The theme of the film is that a small girl becomes trapped inside the body of a doll, with no prospect of release....!

Dee1012 Mon 23-Sep-19 10:17:07

Chestnut...I did exactly the same!
I chose the horror film carefully and then explained about make-up etc for the actors and we also watched an extra clip on the video about how the film was made.
My son loved it and still has an abiding interest in the direction/special effects/make-up in film.
However, he won't watch anything whatsoever if an animal is harmed and his biggest trauma when younger came from Bambi!!

GrannyGravy13 Mon 23-Sep-19 10:23:36

Dee1012 and Chesnut thank you for your posts, I was beginning to have a case of "delayed maternal guilt".

Forewarned and informed has always been the way we have reared our C and they are continuing the same with GC

Greyduster Mon 23-Sep-19 11:30:27

I thought, recently, about buying my GS a copy of ‘Lord of the Flies’ as I remember reading it as an older child and not being particularly upset by any of the content, but I decided to get a copy from the library and read it again and I decided then that, although he is about the same age as I was, it would probably upset him more than it did me. One or two incidents in it are potentially quite shocking. I discussed it with his mum and she agreed with me, but maybe neither of us are doing him any favours.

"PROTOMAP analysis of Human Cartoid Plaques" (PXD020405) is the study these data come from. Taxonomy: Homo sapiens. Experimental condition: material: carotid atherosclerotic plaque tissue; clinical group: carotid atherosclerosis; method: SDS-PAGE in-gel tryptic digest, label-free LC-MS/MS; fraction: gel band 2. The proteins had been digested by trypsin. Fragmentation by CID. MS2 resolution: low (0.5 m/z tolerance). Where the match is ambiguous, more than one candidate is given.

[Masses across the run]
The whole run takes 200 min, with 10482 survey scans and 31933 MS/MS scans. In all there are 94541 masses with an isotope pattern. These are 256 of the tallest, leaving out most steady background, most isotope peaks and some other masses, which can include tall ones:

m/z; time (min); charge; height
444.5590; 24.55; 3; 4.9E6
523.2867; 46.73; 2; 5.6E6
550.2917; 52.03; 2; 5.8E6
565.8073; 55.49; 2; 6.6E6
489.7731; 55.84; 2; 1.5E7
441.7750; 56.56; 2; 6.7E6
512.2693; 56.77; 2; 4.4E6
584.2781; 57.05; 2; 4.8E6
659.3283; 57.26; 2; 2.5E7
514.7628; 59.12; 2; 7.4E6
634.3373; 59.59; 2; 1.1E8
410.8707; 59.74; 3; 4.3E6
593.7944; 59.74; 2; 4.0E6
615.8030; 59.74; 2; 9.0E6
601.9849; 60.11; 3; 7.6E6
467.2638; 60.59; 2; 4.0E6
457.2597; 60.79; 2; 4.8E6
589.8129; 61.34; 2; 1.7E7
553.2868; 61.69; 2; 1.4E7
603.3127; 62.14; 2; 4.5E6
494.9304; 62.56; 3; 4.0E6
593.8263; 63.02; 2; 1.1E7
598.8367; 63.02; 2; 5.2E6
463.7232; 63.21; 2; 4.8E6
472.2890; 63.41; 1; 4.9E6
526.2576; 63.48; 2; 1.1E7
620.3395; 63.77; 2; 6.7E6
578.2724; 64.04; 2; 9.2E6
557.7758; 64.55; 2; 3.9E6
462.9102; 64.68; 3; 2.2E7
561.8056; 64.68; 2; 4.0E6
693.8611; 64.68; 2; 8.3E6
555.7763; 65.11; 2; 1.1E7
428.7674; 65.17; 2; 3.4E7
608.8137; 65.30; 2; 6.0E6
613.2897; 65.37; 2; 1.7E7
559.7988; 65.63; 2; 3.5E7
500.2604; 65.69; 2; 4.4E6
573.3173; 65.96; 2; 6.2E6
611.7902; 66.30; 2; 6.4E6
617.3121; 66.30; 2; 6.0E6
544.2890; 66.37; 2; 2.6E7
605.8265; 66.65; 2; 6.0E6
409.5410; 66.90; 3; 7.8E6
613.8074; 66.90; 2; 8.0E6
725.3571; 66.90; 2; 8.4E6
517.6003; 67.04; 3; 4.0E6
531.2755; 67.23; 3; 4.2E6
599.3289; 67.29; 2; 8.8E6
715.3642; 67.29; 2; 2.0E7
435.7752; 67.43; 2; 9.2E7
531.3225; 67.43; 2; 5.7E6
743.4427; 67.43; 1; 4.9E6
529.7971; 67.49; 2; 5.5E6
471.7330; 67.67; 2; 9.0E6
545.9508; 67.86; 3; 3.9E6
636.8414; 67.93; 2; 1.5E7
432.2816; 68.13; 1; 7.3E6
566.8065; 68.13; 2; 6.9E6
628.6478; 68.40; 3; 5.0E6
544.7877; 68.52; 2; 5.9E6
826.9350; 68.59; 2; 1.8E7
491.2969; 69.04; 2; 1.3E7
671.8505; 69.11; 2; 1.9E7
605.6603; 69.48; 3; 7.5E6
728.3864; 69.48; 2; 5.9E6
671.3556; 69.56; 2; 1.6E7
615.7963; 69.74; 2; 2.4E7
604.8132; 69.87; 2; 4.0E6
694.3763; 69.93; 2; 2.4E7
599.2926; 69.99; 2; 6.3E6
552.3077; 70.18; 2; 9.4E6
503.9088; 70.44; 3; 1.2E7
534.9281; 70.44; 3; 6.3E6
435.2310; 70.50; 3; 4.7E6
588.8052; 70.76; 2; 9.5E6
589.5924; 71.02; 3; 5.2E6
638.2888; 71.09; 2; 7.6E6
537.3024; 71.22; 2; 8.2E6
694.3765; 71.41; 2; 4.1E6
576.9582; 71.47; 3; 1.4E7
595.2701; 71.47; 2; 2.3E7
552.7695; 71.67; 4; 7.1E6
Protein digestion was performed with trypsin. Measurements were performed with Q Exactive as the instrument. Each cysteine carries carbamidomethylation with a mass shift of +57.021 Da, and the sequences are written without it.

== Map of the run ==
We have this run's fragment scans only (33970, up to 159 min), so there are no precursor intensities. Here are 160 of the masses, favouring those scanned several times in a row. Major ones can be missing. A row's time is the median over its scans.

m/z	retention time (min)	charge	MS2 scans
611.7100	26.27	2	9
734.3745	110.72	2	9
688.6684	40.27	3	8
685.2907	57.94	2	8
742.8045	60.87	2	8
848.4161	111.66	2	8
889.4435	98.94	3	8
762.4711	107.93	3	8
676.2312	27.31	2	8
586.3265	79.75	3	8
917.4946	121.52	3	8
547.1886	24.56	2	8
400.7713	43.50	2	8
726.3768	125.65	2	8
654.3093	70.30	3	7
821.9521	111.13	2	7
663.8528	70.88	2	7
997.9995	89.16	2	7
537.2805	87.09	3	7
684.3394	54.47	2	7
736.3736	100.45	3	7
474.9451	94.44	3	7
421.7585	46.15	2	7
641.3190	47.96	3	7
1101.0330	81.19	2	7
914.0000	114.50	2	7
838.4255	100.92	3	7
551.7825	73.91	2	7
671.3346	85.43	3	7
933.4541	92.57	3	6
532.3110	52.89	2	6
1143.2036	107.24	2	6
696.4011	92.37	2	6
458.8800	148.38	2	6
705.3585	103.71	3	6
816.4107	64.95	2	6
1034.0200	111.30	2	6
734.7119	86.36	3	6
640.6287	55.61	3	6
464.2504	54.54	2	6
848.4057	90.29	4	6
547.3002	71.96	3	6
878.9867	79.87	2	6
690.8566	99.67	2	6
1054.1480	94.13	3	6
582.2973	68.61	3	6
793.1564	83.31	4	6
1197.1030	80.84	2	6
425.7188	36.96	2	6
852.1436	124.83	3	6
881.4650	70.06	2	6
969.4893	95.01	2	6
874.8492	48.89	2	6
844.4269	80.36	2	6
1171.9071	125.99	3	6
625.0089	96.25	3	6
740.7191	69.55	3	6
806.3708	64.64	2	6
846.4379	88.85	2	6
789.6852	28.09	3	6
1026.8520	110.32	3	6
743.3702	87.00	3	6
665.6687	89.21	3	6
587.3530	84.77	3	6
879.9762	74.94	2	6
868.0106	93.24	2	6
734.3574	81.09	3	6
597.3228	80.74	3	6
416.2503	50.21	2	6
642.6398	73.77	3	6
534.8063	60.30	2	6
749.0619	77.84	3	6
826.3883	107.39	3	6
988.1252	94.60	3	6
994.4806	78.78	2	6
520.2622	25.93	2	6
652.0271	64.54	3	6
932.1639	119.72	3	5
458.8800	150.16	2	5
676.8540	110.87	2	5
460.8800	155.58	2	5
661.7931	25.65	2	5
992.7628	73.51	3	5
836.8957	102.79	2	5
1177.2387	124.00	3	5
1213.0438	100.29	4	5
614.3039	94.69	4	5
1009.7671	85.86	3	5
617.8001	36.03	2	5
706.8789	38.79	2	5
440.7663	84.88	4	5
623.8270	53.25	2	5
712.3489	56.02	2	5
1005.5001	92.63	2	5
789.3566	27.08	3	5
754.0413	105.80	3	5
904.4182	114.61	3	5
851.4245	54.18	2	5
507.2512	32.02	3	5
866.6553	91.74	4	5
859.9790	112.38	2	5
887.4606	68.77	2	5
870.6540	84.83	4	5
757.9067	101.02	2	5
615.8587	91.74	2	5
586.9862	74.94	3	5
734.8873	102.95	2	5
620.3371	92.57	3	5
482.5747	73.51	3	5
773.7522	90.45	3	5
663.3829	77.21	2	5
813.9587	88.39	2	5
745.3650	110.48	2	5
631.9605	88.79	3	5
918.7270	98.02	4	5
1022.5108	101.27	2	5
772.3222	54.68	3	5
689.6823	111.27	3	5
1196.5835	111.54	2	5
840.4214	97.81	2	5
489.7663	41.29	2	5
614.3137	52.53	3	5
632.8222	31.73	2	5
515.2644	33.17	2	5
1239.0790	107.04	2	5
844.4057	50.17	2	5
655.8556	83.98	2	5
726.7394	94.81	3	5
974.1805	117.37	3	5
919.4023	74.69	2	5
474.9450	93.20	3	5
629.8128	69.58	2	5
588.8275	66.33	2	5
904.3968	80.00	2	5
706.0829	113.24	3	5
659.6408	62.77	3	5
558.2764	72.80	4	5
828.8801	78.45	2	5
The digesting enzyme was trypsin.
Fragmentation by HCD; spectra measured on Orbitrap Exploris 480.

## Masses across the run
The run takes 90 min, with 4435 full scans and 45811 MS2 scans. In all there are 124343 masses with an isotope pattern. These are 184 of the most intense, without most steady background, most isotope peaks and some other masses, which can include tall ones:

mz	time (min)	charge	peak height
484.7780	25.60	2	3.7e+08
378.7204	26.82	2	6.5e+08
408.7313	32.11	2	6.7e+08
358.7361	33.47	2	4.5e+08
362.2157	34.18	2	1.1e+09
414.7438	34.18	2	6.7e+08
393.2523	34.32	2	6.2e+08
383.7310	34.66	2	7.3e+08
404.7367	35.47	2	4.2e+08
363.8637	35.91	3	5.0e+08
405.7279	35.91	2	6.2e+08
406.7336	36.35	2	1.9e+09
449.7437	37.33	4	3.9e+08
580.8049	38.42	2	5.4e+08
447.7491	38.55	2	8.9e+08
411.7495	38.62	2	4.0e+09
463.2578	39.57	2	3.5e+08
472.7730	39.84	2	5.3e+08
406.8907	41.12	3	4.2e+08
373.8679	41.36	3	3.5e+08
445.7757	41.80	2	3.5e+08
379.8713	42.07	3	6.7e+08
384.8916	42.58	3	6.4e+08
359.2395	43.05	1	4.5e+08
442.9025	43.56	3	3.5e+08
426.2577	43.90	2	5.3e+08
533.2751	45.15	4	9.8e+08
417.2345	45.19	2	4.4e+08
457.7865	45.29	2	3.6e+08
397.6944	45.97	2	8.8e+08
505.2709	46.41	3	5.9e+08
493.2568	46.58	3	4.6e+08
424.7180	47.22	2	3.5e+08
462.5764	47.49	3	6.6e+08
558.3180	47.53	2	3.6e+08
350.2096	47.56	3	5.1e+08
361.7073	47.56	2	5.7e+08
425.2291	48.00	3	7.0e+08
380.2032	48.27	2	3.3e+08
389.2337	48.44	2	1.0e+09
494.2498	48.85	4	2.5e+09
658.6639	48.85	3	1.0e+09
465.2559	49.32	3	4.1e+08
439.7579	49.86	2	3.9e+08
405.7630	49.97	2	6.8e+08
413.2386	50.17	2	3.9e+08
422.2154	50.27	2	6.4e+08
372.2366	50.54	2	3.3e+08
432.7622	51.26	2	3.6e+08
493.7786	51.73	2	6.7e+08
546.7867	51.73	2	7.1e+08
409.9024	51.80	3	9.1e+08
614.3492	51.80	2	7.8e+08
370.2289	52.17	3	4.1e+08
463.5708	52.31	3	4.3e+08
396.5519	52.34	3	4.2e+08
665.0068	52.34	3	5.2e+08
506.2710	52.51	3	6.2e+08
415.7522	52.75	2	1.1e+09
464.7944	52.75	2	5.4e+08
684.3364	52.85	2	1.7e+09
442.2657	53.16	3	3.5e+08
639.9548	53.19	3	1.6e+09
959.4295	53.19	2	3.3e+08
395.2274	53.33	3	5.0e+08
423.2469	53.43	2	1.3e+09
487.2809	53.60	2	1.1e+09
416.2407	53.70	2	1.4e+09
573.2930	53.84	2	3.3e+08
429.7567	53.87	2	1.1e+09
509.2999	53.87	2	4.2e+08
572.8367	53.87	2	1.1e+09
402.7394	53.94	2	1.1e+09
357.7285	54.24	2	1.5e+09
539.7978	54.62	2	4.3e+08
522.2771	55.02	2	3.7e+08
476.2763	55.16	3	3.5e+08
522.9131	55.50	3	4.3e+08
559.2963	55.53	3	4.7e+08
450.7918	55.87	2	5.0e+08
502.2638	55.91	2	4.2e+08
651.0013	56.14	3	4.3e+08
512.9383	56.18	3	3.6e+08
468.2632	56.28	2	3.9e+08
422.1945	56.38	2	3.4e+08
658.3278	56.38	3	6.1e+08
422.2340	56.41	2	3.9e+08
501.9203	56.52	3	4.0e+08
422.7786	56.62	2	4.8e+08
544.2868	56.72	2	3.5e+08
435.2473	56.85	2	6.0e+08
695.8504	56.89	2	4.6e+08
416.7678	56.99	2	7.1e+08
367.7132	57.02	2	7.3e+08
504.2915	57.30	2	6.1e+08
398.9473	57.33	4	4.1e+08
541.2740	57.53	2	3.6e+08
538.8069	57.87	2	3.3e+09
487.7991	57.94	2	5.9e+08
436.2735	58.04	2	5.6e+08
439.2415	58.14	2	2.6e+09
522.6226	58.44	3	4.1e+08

Tangerine Mon 23-Sep-19 13:53:57

Greyduster - if things are the same where you live as for my children, your GS may end up reading it anyway when he's a little older. All three of my children read Lord of the Flies for GCSE English Literature.

We read it for "O" level English Literature when I was at school and that was almost 50 years ago. Not much changes

MeganPerry Tue 24-Sep-19 20:42:02

In my opinion, the best thing is to be absolutely sure of what a movie he has seen.
And that's exactly what you're scared to show your child behind the scenes of that movie.
To be completely convinced that all of them are scenes.

Rosina Tue 24-Sep-19 22:31:32

I was taken to the cinema by an aunt at about seven and saw a film that would now be desribed as a really mild horror film, but I woke up in the night crying and did so for weeks. My children watched some age appropriate children's Christmas films and laughted at them; one of their friends went home and cried about the content. It demonstrated that some of us can't cope as well as others so it is perhaps best to err on the side of caution with chidlren. There is clearly plenty of time to watch what I would probably still think of as unsuitable films!

Chestnut Tue 24-Sep-19 23:47:24

Rosina spot on. People are showing young children movies which are suitable for teenagers. Some 80s films like Ghostbusters and Gremlins are deceptively horrible. They are made with adult humour not suitable for children. Jurassic Park is another which could traumatise young children and I remember plenty of 6-7 year olds screaming in horror at the cinema when it came out.

Beckett Wed 25-Sep-19 08:42:18

When I was a very young child my older brother read me a story about a black cat which would turn into a monster at night and eat children! A few weeks later we were staying with an aunt and uncle - who had a black cat! That night the cat came into my room and jumped on my bed - I think my screams were heard in the next town!